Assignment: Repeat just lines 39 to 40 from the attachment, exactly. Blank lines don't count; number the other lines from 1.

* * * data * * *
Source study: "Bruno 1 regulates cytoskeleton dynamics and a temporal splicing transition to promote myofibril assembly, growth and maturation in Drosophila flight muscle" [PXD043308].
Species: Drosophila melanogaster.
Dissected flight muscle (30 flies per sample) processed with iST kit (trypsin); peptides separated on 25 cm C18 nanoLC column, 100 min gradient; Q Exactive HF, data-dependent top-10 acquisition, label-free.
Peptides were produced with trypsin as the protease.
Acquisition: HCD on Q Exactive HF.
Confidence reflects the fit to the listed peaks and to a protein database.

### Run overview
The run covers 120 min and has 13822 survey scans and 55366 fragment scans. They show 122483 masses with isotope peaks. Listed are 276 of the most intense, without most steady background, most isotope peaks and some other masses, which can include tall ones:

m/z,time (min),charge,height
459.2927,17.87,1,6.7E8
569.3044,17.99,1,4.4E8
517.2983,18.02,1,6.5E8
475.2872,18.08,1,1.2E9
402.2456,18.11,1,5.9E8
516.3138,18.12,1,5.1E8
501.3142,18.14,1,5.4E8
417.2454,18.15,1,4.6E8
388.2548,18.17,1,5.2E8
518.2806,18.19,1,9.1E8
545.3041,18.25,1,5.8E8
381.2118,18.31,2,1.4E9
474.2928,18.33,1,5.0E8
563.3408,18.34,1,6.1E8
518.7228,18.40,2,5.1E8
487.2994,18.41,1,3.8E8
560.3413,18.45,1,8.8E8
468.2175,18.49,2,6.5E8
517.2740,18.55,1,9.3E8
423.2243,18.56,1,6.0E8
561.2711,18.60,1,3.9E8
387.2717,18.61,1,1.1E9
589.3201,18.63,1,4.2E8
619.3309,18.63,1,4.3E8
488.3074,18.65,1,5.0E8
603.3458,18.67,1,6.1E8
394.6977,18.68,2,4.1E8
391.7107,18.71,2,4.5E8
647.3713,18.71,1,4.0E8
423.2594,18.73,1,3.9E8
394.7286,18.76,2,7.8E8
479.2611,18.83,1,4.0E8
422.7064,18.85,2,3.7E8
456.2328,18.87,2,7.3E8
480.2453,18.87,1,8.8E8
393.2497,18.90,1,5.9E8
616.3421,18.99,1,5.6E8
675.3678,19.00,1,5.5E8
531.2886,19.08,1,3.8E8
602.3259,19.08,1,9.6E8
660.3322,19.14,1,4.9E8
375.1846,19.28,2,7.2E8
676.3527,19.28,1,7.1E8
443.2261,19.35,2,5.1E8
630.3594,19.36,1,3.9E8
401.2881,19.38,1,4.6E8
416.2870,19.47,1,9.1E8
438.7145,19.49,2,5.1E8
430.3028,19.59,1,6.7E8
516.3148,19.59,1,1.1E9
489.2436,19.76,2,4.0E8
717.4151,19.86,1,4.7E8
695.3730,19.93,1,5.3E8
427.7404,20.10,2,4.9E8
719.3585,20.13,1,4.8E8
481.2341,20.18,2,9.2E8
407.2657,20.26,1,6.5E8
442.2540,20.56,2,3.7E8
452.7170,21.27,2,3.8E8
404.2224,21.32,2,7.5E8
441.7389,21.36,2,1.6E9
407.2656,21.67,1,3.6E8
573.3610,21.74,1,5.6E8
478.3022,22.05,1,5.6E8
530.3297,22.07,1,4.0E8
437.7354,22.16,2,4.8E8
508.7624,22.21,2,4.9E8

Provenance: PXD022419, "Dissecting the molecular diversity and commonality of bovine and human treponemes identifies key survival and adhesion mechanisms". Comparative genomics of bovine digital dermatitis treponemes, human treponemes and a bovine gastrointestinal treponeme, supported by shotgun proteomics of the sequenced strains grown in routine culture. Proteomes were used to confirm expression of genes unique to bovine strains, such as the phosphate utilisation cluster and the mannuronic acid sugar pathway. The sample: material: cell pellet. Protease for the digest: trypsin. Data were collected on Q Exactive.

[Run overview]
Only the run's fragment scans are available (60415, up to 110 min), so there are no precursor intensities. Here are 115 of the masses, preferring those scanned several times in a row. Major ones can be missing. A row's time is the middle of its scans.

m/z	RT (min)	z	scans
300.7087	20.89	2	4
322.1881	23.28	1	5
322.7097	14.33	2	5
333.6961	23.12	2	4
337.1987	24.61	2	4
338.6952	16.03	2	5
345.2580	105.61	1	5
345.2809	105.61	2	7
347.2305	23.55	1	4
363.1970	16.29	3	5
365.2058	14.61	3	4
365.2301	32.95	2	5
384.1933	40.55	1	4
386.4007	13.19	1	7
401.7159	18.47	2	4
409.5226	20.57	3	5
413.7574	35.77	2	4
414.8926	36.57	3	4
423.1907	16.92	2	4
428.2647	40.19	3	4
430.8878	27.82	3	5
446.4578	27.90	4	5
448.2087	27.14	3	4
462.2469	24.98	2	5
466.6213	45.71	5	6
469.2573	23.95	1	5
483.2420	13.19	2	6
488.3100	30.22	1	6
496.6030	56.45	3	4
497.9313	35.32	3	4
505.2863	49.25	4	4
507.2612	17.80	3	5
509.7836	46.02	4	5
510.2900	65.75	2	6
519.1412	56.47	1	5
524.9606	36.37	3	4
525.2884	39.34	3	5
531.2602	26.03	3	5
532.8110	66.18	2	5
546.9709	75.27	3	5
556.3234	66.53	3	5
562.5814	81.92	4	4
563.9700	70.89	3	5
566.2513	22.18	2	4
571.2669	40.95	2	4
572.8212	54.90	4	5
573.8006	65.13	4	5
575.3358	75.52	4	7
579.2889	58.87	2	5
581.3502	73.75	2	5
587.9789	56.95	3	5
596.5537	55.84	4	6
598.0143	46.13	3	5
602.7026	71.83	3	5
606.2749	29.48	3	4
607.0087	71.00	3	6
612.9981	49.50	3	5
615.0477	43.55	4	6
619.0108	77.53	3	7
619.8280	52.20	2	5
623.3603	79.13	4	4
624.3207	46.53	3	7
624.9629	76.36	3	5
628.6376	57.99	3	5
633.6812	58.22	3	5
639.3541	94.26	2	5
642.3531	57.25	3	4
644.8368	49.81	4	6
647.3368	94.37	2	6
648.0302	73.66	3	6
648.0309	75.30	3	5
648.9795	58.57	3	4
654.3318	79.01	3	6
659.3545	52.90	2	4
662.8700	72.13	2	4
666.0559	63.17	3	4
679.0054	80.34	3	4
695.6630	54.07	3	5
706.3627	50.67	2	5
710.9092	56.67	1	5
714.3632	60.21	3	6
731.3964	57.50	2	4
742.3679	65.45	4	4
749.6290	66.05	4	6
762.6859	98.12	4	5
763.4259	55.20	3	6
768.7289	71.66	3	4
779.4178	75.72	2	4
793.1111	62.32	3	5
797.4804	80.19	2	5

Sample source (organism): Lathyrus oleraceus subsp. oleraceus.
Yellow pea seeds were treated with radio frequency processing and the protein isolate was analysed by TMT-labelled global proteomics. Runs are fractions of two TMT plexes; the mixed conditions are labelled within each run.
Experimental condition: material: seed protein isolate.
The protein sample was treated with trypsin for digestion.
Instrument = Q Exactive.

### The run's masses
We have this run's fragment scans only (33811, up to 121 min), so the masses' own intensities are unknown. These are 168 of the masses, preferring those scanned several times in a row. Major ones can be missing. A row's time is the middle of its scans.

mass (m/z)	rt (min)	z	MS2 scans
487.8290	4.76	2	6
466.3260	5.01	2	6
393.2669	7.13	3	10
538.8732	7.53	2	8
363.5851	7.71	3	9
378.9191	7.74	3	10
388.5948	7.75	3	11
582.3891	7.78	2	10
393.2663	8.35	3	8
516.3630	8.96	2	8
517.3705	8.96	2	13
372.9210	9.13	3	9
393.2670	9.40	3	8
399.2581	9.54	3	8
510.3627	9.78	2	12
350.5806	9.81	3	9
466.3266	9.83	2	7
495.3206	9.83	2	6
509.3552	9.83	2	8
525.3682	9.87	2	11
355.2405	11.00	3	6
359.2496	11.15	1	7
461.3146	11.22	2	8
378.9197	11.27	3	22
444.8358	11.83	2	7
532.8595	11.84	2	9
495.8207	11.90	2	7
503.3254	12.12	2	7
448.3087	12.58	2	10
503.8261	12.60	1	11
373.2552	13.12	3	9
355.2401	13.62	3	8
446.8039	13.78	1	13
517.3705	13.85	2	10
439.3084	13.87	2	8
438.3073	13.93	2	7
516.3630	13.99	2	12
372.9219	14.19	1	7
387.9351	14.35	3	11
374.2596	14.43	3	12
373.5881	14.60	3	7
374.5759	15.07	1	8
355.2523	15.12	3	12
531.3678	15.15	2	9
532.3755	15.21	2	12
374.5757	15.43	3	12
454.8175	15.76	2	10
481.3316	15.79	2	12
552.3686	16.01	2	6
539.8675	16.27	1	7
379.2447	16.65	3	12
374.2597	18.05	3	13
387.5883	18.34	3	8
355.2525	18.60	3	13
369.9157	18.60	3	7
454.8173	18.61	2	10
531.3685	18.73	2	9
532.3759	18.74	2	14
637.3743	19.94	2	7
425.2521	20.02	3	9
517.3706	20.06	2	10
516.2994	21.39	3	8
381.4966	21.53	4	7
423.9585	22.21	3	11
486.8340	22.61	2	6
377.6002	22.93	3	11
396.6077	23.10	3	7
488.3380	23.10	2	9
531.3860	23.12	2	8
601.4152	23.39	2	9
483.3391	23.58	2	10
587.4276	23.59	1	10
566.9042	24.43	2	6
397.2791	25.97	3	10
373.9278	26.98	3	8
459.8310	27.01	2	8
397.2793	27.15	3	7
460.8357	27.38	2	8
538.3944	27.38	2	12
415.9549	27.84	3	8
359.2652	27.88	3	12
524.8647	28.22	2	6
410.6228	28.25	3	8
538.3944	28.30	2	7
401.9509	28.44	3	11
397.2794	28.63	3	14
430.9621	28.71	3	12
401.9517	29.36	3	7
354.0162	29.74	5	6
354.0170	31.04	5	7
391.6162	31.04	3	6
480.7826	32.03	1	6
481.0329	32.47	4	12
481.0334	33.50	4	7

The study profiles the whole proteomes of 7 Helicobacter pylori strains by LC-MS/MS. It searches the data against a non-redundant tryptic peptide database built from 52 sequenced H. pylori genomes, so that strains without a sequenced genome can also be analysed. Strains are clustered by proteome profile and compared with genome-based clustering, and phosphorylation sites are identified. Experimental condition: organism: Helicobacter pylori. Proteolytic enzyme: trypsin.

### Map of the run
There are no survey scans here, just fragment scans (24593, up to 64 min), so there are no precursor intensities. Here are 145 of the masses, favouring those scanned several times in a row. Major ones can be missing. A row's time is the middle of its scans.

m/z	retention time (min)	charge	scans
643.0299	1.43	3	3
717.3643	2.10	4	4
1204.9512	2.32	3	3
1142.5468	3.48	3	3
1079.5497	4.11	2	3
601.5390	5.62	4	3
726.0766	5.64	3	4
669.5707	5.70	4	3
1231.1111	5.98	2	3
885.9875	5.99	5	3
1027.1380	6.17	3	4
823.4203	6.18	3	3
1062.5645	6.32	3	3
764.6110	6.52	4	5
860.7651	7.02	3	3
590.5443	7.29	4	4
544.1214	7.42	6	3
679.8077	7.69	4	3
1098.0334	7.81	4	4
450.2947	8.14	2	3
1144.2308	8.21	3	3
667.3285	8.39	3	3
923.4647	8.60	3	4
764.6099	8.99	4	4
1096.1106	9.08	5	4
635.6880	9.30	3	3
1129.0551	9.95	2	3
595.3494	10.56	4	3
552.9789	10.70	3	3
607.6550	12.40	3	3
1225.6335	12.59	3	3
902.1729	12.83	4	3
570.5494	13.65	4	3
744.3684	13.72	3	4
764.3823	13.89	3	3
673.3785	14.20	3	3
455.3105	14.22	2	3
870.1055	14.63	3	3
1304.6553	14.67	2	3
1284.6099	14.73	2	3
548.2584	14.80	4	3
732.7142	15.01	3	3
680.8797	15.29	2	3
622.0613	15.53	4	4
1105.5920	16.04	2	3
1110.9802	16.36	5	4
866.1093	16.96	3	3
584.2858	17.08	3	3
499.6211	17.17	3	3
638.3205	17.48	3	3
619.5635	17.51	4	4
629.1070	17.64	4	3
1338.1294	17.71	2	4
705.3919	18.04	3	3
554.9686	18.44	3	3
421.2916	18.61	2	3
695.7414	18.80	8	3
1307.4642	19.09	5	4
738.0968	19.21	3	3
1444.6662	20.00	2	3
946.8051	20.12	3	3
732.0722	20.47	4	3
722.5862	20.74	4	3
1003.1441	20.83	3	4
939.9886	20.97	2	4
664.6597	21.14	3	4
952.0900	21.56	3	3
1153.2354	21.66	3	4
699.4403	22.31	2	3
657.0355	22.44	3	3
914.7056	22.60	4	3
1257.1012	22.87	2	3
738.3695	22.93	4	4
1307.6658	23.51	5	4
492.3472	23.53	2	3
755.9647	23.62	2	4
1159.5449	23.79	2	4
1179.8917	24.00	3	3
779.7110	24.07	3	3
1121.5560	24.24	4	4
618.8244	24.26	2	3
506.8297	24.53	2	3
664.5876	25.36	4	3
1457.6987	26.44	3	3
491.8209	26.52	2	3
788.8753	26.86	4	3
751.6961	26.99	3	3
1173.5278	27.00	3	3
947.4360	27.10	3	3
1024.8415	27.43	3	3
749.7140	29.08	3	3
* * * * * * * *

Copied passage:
423.2594,18.73,1,3.9E8
394.7286,18.76,2,7.8E8